A. Greiner: Human Porterage and Colonial State Formation in German East Africa, 1880s–1914

Human Porterage and Colonial State Formation in German East Africa, 1880s–1914. Tensions of Transport

Greiner, Andreas
Cambridge Imperial and Post-Colonial Studies
271 S.
Rezensiert für 'Connections' und H-Soz-Kult von:
Geert Castryck, Institut für Asien- und Afrikawissenschaften, Humboldt-Universität zu Berlin

The importance of caravan transportation for long-distance trade in late pre-colonial East Africa as well as the indispensable role of human porterage in the military expeditions of colonial conquest have long been established. Contemporaries knew it; travelogues literally spell it out; missionary, scientific, and colonial-administrative sources address the practical organization of caravans and porterage for their enterprises as well as the challenges or outright problems these caravans posed. The historian is faced with another kind of challenge: What additional insights, going beyond what the contemporaries already knew, can be derived from a critical reading of the sources?

In his doctoral thesis at the ETH Zürich, Andreas Greiner tried to come to a better understanding of colonial state formation in German East Africa through the lens of human porterage. Both the colonial project’s dependence on caravan transportation and its attempt to regulate, tax, control, and eventually eliminate it, both the problems Germans had with human porterage and the problems they had without are essential to understand the making of the colony: the military conquest, the territorialization, the exploitation, the governance and administration, the taxation, the recruitment of labour, and the building of infrastructure. Each aspect relied on and had a tense relation with human porterage, the only available and well-established infrastructure of overland transportation in the region. Based on this doctoral research, Greiner, currently a research fellow at the German Historical Institute in Washington, DC, published the reviewed monograph with the fitting subtitle “Tensions of Transport”.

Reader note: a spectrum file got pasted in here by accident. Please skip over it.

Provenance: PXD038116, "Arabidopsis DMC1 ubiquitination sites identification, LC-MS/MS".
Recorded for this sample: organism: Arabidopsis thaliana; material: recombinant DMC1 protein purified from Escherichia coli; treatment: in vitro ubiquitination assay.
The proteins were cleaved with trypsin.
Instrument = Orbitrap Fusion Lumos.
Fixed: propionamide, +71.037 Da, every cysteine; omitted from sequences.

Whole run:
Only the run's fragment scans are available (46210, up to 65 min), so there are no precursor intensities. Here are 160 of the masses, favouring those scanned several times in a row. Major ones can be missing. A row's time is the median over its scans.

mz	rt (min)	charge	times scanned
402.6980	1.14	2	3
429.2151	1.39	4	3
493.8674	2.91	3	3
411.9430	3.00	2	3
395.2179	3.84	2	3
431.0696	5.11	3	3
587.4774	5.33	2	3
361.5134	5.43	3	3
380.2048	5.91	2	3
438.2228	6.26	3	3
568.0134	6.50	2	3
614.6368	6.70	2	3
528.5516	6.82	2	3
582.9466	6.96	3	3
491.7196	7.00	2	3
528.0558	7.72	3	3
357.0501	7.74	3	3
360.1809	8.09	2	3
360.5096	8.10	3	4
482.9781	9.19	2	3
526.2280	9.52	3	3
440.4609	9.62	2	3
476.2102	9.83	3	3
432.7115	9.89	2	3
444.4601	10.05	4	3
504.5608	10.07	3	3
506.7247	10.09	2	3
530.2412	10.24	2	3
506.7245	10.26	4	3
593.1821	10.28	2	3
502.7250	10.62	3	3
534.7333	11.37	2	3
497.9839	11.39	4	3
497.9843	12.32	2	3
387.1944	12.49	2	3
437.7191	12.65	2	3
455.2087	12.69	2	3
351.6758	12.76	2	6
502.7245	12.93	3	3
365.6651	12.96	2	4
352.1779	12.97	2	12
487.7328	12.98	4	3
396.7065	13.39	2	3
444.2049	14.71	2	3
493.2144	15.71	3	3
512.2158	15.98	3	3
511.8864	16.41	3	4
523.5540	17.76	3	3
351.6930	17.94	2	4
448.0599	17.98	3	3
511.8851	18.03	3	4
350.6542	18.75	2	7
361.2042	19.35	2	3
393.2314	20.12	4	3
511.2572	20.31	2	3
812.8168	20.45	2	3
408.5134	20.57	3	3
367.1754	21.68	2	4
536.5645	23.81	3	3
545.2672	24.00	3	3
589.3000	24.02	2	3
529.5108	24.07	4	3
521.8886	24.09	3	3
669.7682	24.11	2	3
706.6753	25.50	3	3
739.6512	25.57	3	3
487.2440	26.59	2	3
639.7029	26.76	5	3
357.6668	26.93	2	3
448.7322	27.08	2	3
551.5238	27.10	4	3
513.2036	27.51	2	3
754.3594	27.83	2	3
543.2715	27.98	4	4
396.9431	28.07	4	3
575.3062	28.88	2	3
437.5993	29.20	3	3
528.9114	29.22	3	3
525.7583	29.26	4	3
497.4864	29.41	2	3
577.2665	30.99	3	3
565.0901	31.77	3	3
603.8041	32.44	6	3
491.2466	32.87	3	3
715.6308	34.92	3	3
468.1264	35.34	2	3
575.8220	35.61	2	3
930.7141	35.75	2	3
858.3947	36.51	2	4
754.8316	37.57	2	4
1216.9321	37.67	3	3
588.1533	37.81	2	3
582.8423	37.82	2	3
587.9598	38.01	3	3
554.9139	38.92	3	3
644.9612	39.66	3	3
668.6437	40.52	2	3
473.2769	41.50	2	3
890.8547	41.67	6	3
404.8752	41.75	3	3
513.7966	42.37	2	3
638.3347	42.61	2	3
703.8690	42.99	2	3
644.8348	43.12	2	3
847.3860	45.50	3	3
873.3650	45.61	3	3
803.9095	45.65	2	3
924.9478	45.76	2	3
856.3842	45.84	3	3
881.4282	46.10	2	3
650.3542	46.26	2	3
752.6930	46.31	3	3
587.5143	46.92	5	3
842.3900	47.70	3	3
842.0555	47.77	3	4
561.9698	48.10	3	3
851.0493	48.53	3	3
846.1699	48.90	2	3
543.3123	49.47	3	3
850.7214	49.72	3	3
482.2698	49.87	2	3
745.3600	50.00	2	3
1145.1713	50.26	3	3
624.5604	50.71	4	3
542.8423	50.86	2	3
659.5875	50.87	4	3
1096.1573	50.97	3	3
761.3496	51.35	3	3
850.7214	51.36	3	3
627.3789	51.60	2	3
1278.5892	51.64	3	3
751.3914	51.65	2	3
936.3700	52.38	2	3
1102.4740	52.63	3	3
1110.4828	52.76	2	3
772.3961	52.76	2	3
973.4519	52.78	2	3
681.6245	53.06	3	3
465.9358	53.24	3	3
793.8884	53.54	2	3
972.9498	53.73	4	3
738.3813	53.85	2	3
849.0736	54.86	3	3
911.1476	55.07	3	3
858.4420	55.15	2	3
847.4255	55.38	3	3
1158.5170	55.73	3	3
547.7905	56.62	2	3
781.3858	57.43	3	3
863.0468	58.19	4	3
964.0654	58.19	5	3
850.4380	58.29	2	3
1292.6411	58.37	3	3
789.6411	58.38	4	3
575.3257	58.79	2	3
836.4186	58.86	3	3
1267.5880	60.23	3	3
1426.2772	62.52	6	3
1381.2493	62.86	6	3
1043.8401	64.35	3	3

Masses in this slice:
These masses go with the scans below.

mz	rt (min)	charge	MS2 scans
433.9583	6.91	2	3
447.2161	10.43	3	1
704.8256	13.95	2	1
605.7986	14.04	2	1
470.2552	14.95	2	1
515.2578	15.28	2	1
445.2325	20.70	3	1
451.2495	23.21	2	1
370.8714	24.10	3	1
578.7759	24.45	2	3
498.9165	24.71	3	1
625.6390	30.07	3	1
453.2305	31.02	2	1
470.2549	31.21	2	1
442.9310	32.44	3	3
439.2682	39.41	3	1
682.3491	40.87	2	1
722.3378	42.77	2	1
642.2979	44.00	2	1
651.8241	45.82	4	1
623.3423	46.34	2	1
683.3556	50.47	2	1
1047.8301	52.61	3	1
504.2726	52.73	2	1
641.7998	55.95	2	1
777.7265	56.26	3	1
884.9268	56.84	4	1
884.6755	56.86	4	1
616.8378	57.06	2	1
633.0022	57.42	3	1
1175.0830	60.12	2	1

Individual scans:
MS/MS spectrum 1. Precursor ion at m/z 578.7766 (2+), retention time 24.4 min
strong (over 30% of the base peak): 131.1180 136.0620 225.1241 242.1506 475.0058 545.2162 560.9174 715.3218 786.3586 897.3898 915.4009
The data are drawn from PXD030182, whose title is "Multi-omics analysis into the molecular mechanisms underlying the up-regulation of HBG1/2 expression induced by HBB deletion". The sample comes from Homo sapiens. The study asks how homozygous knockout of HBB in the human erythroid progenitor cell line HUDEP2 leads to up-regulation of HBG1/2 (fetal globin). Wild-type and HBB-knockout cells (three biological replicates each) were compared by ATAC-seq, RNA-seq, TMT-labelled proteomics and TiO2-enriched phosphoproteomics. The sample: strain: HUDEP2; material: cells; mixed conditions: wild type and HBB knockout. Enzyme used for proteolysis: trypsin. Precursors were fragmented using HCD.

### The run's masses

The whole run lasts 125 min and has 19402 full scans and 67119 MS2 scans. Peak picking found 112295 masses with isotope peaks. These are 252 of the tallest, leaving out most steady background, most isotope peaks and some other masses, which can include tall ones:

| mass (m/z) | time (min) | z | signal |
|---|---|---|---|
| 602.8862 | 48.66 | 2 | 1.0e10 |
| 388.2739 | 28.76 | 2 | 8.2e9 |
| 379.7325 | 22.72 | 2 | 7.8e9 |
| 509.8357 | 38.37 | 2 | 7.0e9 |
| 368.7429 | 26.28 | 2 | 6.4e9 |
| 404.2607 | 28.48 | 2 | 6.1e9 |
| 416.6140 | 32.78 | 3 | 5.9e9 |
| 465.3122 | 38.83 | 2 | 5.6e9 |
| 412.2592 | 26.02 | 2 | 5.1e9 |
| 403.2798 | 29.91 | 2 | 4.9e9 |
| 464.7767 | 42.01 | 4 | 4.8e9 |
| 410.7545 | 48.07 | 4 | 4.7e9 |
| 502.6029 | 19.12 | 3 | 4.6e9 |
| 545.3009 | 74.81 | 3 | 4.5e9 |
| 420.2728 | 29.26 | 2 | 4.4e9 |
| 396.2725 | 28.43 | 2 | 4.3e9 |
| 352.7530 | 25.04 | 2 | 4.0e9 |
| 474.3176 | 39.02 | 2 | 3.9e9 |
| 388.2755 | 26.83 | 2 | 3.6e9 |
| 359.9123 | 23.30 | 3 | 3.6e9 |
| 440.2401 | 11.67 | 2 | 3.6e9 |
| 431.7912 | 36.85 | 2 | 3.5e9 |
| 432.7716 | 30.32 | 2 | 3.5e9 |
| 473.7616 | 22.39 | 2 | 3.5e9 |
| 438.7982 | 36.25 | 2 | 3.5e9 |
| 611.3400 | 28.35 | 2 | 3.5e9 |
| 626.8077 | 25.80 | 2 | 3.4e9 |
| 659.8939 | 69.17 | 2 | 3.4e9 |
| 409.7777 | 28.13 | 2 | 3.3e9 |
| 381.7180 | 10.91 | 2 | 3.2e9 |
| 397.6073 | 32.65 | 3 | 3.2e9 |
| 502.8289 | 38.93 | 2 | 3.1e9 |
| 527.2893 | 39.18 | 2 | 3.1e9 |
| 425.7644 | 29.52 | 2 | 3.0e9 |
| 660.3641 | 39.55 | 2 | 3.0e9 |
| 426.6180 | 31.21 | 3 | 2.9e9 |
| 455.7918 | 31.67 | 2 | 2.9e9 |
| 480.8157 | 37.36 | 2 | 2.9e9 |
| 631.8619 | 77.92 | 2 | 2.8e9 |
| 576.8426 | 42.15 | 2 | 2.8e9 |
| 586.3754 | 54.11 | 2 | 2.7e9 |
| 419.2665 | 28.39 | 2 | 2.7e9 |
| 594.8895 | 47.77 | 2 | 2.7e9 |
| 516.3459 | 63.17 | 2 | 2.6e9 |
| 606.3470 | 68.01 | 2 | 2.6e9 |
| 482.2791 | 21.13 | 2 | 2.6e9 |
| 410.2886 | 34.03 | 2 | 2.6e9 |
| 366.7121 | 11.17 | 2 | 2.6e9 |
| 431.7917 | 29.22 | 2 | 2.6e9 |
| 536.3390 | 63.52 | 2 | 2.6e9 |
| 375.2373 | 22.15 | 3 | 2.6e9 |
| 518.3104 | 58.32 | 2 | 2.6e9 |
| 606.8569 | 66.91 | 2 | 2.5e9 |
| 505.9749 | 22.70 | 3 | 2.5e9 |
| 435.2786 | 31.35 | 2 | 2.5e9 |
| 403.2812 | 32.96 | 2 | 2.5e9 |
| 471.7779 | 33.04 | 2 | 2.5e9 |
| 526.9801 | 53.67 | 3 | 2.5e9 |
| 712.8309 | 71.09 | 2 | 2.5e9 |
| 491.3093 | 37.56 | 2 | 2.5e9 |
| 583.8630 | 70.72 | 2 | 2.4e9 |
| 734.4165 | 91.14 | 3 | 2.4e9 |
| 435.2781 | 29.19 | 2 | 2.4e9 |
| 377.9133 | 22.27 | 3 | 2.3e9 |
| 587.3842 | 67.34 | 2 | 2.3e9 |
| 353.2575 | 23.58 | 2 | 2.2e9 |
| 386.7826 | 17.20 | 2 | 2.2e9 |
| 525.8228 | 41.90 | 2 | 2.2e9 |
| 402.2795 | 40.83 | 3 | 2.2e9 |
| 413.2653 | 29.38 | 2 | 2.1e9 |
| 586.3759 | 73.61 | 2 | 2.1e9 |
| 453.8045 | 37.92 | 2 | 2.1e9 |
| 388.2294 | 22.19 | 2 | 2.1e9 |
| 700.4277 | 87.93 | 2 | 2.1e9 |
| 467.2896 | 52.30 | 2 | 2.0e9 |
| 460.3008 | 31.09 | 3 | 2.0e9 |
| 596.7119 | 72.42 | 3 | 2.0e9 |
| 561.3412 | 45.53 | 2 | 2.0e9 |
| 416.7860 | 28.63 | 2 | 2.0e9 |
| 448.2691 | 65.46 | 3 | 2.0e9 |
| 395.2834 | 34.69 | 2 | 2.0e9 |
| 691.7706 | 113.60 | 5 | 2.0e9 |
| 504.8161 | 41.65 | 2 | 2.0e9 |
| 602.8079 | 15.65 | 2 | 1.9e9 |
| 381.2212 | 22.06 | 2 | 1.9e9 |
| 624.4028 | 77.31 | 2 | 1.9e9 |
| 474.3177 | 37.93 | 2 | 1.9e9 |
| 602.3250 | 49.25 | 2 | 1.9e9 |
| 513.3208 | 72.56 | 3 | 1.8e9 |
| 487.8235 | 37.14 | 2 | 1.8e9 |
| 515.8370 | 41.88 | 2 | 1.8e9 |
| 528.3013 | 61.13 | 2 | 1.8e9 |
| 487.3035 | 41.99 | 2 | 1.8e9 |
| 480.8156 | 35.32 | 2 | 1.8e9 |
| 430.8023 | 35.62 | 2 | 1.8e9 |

The book consists of an introduction, five chapters, and an epilogue. In the introduction (chapter 1) the author announces that he wants to explain how statehood was constituted and how this impacted African societies (p. 5). Especially the first ambition is further elaborated in the remainder of the introduction and the book. It becomes clear that the research is primarily based on German colonial sources and a German colonial perspective. The author does an excellent job highlighting the tensions – if not contradictions – in the German assessment of caravan transportation and human porterage: both perceived as a primitive practice to be eliminated and understood as indispensable logistics for any modernization project.

The following chapters are introduced as investigating “the organization and governance of porterage in state-run expeditions” (chapter 2), “the regulation of caravan mobility” (chapter 3), “the legislative framework” for “the integration of porterage into colonial capitalism” (chapter 4), “mak[ing] traffic controllable” (chapter 5), and “replac[ing] porterage with ‘modern’ transport means” (chapter 6).

Chapter 2 zooms in on the caravans the German colonial administration organized for its own use, thereby relying on South Asian and Nyamwezi (Central Tanzanian) networks and know-how. The author addresses German stereotypes about the caravan trade, which mistake skilled porters for slaves. He also mentions the relatively good – compared to other forms of wage labour – remuneration and the excessive use of violence in the German-led or German-commissioned caravans. Throughout this chapter, as well as in the rest of the book, the perspective is not only German colonial but also primarily coastal, that is to say seen from the Indian Ocean coast. The human porters the book examines did not necessarily share this coastal perspective.